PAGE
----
posted by julie_of_the_jungle at 3:23 PM on April 13, 2011 [1 favorite]

Come to Buffalo. Not hard to get a steak and dandelion sandwich at the Taste of Buffalo or the Italian fest. No one looks at you funny. We also eat the cardoon and egg.
posted by oflinkey at 4:45 PM on April 13, 2011

I quite like the greens and used to munch on them from the yard when I was growing up. Now that I live in an urban area, I never trust them to be free of pesticides or dog pee. But I often stare at the bright green clumps and think about it really, really hard.
posted by troublewithwolves at 8:48 PM on April 13, 2011 [1 favorite]

Fun fact: dandelion with a French accent is known as pissenlit (piss in bed).
posted by Mister Bijou at 11:27 PM on April 13, 2011

Forget the greens, I say, and eat the flower! This spring I finally gave in to my curiosity and at some. There is a piece of yard near my apt that has been left to go wild, and the most fragrant, beautiful yellow blooms have been coming up. Free food! They taste really good, nicely sweet especially with a handful of walnuts.

I tried to make a dandelion flower & banana smoothie...it was alright. There was enough green in the bud to turn it greenish.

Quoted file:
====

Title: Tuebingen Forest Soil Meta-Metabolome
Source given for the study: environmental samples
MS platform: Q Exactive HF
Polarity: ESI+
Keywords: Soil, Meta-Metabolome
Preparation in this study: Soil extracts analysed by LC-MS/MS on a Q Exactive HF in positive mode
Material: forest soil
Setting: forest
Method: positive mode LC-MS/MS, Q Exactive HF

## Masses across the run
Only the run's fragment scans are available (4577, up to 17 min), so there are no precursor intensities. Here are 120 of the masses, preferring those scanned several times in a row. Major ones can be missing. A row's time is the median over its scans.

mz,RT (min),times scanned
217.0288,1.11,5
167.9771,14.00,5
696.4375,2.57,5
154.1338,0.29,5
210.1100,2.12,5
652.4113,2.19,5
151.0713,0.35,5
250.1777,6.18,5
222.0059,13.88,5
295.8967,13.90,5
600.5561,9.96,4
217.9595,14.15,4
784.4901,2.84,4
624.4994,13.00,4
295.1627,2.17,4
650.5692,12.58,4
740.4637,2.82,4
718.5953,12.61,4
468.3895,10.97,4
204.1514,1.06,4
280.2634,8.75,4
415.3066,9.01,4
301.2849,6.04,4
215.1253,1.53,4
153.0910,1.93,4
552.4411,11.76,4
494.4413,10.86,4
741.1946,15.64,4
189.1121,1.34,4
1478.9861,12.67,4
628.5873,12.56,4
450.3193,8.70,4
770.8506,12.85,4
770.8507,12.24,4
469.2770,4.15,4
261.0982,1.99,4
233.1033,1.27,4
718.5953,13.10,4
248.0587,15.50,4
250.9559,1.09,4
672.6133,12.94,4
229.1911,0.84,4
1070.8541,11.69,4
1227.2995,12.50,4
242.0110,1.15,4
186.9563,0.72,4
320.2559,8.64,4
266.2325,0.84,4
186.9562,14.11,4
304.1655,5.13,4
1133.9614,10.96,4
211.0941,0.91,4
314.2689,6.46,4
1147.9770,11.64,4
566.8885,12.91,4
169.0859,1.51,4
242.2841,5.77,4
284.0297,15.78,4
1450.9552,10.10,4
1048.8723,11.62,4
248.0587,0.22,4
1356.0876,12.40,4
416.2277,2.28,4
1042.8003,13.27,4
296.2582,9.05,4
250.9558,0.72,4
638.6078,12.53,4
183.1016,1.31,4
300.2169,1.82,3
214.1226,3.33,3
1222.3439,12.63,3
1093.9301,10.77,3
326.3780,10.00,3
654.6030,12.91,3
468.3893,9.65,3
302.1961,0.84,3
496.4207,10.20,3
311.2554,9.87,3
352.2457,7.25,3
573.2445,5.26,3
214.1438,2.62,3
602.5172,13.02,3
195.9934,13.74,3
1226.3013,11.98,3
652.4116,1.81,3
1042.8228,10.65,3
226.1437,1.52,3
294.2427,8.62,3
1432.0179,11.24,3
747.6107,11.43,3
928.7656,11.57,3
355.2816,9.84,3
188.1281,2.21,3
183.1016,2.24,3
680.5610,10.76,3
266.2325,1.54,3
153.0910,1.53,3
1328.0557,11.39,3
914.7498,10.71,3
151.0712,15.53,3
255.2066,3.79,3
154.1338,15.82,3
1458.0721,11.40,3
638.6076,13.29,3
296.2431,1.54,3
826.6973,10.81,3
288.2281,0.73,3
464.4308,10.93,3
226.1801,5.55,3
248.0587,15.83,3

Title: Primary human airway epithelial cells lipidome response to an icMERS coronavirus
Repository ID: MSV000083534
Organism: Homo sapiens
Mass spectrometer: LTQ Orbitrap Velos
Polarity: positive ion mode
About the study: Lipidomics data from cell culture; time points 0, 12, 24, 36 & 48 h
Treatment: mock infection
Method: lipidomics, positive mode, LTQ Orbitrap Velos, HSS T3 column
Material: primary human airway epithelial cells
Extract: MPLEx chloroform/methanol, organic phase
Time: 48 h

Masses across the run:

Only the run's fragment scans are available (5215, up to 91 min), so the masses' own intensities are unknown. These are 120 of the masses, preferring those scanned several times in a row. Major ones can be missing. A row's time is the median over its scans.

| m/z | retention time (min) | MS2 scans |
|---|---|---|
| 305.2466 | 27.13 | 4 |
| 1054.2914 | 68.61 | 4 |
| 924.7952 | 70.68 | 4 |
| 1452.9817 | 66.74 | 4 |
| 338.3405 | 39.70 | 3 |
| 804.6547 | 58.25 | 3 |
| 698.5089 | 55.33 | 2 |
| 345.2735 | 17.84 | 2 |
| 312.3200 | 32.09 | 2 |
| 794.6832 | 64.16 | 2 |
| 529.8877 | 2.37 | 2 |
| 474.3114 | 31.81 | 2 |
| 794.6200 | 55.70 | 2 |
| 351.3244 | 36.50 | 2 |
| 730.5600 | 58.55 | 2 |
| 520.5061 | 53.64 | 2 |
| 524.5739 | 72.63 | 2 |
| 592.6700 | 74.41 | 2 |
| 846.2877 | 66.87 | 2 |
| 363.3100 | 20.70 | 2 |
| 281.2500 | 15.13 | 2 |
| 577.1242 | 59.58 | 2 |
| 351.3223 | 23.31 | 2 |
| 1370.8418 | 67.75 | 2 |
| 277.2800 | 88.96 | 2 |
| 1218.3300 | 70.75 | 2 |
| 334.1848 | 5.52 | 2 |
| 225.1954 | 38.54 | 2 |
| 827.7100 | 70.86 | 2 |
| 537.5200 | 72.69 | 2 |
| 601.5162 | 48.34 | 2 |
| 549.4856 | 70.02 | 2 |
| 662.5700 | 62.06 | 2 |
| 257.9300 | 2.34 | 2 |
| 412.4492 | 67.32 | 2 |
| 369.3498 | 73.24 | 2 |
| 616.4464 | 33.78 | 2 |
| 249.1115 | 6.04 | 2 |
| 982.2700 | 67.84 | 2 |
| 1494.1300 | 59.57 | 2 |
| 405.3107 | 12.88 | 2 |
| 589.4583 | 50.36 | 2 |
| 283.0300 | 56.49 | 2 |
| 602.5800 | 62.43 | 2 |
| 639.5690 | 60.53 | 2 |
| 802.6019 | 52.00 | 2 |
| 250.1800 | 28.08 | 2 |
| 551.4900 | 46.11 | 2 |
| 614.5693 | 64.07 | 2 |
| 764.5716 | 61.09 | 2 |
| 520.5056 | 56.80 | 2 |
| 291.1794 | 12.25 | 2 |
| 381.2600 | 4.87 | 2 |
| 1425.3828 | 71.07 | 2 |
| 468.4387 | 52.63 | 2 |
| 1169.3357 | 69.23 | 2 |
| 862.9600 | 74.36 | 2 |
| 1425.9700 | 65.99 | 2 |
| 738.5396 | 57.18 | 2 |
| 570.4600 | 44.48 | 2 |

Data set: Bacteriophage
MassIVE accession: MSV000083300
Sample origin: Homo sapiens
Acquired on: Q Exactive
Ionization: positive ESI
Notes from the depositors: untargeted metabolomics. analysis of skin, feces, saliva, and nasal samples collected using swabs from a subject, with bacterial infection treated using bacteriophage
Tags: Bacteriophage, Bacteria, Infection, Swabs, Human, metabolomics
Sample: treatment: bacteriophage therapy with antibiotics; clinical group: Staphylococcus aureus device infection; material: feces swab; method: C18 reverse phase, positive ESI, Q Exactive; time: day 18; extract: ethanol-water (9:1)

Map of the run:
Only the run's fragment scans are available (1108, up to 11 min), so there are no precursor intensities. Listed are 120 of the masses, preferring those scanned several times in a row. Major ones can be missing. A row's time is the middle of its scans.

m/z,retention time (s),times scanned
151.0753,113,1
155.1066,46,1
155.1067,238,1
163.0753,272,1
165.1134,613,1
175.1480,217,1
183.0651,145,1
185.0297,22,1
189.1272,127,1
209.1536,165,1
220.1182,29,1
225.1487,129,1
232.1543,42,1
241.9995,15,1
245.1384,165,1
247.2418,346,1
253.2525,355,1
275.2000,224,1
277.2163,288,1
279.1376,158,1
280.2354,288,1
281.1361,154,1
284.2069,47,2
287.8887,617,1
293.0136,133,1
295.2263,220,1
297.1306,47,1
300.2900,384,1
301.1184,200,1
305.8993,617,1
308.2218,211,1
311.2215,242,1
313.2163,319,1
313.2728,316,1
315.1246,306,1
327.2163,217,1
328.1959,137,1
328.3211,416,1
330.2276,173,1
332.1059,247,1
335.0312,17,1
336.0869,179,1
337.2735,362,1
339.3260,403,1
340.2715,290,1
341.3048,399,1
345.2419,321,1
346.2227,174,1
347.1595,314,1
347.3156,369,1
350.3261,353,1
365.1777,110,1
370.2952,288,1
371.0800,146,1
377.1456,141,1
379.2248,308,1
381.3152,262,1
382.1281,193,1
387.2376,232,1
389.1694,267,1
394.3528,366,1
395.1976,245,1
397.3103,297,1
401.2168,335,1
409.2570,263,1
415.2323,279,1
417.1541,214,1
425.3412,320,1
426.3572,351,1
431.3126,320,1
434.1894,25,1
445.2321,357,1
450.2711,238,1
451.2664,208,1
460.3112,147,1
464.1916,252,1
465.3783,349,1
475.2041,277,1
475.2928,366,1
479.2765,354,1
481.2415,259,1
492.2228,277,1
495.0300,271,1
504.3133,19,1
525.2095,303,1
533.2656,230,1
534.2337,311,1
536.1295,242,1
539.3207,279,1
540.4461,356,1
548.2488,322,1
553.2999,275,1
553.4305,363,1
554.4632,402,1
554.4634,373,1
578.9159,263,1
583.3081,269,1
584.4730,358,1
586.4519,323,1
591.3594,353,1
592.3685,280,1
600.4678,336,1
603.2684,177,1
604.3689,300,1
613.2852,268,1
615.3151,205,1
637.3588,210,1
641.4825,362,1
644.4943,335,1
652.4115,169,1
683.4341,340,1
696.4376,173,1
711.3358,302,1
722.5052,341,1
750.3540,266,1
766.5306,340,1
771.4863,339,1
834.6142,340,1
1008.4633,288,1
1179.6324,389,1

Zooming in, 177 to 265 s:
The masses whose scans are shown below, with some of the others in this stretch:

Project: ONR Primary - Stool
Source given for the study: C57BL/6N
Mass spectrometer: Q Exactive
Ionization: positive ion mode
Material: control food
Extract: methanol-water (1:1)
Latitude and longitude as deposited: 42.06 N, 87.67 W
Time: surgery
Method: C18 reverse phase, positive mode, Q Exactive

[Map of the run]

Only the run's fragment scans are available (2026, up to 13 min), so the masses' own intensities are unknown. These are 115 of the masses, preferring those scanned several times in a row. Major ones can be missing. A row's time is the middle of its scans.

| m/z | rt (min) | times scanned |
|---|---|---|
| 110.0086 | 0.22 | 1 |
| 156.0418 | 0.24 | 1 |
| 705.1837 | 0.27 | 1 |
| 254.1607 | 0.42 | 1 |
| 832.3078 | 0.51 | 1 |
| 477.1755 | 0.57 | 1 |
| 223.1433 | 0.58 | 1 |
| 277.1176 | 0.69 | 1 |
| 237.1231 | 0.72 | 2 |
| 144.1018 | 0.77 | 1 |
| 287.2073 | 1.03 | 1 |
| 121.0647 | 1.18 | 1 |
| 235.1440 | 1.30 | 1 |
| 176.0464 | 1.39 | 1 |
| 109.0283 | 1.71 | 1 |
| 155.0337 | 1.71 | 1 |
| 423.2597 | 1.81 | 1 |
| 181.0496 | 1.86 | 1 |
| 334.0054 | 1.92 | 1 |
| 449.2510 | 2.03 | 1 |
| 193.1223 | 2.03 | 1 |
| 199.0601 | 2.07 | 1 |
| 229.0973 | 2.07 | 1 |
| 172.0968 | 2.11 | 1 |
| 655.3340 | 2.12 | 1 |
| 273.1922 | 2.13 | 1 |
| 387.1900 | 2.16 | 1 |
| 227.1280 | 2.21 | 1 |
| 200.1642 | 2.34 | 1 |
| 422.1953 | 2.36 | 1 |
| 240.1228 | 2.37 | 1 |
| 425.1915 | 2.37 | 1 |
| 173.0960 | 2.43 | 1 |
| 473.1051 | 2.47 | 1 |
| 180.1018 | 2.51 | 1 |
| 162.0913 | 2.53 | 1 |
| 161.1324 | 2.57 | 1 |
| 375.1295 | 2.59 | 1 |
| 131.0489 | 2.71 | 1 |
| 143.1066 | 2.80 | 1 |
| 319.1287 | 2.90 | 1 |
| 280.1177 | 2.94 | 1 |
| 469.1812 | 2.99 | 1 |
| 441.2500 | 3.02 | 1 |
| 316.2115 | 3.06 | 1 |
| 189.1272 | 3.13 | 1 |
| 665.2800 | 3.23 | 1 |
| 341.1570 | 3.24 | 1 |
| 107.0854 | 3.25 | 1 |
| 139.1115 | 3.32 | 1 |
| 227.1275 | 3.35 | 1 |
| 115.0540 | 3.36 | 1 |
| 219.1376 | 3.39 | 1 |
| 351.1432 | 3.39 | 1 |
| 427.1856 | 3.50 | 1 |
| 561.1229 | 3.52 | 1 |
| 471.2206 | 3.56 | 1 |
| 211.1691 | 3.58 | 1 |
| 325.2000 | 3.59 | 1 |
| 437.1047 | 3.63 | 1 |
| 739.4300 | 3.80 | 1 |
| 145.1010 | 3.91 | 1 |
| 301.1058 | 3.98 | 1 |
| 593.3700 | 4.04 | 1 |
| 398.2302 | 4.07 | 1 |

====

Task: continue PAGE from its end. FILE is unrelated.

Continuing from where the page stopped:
My understanding was that you should pick the greens just before the flower blooms--do it before, and they're not so good.
posted by Thinkmontgolfier at 3:06 AM on April 14, 2011

^To be clear: I have been eating them raw. The flowers aren't bitter, but sweet, and it would seem a shame to cook them (I'm a bit of a raw foodie anyway). Though I might try drizzling them with a good olive oil.
posted by Thinkmontgolfier at 3:25 AM on April 14, 2011

^ should read "[pick the greens] after [they bloom], and they're not so good."
posted by Thinkmontgolfier at 3:28 AM on April 14, 2011

Many of my neighbors make excellent dandelion wine, but it ain't my cup of tea.
posted by Hey, Zeus! at 5:23 AM on April 14, 2011

Funny how we're so affluent we have free food growing on our front lawn, and our first impulse is to get rid of it.

There are likely people who live off that food (or the food in your trees). There are in my neighborhood.

I think we'll come back to it at some point. We'll have to.

As for dandelions, I love them when they're not in my yard. The buggers are annoying to dig out and they spread like weeds. LITERALLY.

met a guy once who made dandelion wine. he told me that if you drank enough to get drunk, you were likely to have the shits pretty bad.

To be fair this is also true with:

- Milwaukee's Best
- Natural Light
- Keystone and Keystone Light
- Coors and Coors Light
- Busch
- Burgie's
- Weideman's
- American
- Fall's City
etc etc
posted by mrgrimm at 8:48 AM on April 14, 2011

Dear Metafilter:

Last night, because of this thread, I ate a dinner of shad roe with a side of dandelion greens. Thank you.
posted by oneironaut at 10:19 AM on April 14, 2011 [1 favorite]